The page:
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In this week’s episode, I want to talk about how changing just a few words can make a big difference with your perspective and attitude.

How many times have you felt like you had to do something?  I have to go to work.  I have to take out the trash.  I have to do intervals today.  I have to take my kid to soccer practice.  Even if you don’t always intend for it to be this task you are forced to do, saying I have to makes it sound like a chore. And let’s face it, sometimes they are just chores and you would rather be doing something else.  Simply rephrasing how you talk about things you have to do, whether it be in your head or out loud, it makes a difference.

So instead of saying you have to do something, trying saying you get to do something.  Saying I get to go to work, I get to take out the trash, I get to do intervals today, I get to take my kid to soccer practice helps us have more gratitude and not take for granted things that we get to or have to do.  If you lost your job, you would not get to or have to go to work.  If you didn’t have trash pick up, you would not get to take the trash out.  And I have to say, from the third world countries I’ve visited, I’ve seen what it looks like when people don’t have trash pick up.  Having time and being healthy enough to get to go out and do intervals is a privilege, even if it’s hard.  Having time or even making time to be there for your kid and take them to soccer practice is also a privilege if you choose to look at it that way.  Next time you find yourself saying “I have to” and you feel like it’s a pain or you aren’t really that happy about having to do something, try saying you get to do it.  It takes time, but this practice really helps!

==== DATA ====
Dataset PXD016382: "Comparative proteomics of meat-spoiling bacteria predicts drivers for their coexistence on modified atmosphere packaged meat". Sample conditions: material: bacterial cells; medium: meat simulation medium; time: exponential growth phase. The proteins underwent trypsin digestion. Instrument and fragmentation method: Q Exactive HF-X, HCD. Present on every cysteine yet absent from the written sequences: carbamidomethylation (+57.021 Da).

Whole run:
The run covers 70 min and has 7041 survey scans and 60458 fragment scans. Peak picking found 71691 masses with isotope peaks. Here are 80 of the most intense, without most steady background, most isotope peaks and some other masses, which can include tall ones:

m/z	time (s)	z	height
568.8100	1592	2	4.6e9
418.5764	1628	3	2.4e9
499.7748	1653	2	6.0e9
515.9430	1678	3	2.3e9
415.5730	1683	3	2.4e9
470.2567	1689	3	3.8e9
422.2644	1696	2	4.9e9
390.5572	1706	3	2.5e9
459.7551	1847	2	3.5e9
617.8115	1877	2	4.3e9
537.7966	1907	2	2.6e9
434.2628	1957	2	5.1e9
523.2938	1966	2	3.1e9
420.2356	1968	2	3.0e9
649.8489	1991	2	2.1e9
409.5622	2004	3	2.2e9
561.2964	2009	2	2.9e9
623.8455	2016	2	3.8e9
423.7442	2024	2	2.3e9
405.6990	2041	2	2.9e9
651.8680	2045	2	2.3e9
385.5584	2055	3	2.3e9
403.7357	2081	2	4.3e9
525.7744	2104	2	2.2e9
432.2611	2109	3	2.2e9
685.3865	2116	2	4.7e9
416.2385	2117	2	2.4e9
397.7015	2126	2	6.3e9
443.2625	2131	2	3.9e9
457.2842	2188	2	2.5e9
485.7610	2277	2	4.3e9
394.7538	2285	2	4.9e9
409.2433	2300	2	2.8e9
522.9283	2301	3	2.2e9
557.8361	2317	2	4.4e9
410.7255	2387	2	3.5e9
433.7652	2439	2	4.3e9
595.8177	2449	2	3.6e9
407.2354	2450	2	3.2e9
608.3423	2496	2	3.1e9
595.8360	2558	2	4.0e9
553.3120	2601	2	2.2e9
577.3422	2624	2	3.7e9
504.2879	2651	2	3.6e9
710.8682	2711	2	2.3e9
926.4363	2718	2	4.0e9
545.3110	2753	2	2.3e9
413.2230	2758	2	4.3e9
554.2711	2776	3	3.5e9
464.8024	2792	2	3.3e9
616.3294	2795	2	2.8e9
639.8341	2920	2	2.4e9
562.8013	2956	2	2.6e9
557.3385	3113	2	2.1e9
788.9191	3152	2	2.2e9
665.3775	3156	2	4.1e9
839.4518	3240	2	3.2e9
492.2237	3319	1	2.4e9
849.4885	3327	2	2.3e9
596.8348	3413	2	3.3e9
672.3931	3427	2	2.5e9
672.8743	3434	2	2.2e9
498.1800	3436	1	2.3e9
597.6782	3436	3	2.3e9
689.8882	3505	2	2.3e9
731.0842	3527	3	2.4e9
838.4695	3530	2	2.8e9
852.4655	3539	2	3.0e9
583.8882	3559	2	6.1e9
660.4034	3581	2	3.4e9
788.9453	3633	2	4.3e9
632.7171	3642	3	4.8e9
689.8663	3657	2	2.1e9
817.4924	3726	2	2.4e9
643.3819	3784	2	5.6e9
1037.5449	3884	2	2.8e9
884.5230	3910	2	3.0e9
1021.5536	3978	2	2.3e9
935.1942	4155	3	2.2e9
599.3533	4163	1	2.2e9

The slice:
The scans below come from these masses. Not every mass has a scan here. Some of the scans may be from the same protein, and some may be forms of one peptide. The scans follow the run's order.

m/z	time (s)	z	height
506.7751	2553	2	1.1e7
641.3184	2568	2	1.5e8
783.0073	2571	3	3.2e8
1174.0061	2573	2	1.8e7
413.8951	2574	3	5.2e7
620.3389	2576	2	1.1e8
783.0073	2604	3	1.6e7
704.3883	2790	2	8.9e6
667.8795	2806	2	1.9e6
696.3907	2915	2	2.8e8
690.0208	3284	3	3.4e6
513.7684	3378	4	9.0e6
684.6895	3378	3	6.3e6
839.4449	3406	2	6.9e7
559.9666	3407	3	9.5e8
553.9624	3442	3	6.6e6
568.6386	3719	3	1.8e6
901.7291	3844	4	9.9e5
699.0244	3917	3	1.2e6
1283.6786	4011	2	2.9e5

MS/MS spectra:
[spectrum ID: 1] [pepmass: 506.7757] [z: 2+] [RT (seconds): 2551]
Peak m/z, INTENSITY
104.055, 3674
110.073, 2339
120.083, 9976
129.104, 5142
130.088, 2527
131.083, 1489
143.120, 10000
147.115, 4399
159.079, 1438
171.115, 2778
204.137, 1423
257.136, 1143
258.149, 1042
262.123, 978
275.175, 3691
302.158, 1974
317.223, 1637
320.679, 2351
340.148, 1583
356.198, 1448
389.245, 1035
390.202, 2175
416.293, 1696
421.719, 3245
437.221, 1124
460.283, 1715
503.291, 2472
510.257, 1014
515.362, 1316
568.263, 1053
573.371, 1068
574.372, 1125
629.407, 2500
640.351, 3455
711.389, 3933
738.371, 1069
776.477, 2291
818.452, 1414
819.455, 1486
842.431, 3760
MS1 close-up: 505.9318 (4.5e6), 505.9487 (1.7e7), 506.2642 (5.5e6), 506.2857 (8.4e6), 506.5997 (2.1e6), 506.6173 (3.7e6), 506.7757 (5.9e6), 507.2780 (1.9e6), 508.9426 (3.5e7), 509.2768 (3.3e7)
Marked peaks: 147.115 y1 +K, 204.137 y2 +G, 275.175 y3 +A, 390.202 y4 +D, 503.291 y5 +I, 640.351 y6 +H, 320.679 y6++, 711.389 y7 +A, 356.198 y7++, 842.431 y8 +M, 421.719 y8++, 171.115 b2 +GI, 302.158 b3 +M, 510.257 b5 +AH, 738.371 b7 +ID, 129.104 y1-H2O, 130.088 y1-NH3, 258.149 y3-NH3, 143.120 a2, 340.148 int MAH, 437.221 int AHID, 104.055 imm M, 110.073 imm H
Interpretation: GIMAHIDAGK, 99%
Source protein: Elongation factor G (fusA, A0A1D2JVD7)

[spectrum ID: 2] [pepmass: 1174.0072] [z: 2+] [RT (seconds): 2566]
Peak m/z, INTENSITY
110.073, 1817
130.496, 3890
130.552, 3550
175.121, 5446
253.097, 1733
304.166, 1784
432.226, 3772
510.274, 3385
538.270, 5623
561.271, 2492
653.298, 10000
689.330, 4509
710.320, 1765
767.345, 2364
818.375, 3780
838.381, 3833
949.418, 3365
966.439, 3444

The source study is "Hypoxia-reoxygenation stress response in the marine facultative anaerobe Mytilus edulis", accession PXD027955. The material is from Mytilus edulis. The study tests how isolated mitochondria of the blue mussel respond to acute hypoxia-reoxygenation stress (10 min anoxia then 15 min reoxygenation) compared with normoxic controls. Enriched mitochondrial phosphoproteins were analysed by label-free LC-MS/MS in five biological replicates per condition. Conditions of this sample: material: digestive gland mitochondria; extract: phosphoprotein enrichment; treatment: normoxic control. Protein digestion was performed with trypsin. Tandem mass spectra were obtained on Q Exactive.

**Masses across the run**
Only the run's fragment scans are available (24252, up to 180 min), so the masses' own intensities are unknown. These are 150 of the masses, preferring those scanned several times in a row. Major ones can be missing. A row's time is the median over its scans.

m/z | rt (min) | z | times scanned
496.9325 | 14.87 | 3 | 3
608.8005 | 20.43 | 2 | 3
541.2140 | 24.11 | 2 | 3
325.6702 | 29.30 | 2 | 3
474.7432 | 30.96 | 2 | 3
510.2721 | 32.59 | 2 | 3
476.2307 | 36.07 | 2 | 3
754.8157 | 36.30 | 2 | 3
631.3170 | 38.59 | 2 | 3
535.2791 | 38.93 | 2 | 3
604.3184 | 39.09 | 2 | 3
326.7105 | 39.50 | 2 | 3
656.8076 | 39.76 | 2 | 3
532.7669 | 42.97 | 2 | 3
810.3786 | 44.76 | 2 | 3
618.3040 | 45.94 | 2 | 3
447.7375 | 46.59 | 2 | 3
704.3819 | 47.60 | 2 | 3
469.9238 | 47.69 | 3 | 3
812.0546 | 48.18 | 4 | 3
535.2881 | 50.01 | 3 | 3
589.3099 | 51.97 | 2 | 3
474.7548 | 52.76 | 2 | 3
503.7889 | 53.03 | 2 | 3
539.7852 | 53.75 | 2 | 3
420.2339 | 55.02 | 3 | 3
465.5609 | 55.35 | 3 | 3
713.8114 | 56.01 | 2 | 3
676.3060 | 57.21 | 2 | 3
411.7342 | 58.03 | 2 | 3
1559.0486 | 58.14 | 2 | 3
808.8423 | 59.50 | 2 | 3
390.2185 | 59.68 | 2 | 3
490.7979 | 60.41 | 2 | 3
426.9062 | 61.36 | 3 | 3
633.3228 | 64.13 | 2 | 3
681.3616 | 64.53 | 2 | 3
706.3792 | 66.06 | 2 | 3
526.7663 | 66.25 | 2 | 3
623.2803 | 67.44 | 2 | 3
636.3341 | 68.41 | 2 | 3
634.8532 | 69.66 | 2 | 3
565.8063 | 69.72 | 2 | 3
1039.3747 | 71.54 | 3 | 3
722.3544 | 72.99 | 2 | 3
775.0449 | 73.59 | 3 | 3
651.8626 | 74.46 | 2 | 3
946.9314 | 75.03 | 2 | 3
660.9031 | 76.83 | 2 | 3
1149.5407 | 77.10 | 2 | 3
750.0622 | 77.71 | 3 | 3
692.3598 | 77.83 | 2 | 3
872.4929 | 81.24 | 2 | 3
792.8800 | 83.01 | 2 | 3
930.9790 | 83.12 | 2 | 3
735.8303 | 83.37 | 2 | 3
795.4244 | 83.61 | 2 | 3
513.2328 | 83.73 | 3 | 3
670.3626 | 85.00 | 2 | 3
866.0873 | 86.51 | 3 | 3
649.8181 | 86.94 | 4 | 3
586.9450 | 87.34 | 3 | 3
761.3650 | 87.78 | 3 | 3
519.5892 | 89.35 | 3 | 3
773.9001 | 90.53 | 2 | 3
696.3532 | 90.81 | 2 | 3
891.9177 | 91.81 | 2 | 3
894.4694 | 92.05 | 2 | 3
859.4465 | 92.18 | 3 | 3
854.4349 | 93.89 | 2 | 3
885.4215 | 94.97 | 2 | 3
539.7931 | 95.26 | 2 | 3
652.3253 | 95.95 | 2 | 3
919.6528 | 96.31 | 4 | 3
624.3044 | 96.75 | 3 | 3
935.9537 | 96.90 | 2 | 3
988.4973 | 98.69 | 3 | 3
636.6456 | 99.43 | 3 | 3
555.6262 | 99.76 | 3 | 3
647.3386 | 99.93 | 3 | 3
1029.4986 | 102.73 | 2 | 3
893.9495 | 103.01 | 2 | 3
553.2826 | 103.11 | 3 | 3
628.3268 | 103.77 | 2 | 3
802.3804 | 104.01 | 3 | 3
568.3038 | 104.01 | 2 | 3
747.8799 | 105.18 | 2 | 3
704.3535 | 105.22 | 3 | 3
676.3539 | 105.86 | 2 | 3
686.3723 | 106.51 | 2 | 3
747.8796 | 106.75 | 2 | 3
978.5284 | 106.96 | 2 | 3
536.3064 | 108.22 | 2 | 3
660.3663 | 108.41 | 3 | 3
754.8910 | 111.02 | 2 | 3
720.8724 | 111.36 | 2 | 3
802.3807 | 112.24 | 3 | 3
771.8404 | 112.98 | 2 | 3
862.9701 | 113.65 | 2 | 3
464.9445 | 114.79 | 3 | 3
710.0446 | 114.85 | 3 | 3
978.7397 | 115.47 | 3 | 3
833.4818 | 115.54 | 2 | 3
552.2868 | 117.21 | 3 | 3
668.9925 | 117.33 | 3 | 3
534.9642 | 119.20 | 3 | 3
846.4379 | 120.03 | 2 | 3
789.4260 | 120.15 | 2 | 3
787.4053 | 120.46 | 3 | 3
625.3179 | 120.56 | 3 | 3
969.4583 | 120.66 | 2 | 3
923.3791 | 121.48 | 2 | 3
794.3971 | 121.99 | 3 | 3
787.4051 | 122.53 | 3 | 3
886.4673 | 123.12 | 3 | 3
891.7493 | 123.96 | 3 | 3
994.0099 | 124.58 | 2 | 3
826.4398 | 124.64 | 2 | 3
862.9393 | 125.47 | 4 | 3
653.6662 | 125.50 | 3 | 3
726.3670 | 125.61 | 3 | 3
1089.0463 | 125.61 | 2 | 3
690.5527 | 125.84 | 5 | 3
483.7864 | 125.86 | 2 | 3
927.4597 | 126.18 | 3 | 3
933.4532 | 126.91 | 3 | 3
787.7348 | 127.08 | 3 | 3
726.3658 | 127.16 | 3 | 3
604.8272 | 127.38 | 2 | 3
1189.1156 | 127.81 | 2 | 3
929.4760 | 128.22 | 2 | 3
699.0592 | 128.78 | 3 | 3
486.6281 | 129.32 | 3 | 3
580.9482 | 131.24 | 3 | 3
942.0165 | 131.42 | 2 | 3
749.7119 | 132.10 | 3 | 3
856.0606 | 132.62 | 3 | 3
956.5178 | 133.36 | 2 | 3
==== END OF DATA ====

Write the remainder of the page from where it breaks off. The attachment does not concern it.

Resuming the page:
The next word I want to talk about is a word that helps you practice a growth mindset (that is, believing that things like your talents, athletic ability, intelligence are not a fixed level that you are born with).  People who have a growth mindset believe they can cultivate their efforts to improve. A lot of times people say they can’t do something…but that sounds so definitive. So say that you can’t do it … yet!  If you use the word yet, you can say that you aren’t there now, but you can get there with more time and effort.  Some examples, “I can’t make it up the hill… yet.  I don’t get it… yet.  I can’t do a stage race… yet.”  For the majority of things you say you can’t you do, you actually can if you choose to put more work in and keep going.  When you start using the word yet, you also realize there’s a lot more opportunity waiting for you. Recognizing that you have a choice and that you can choose to improve is really powerful and gives you back some power when you feel like you have no control over something.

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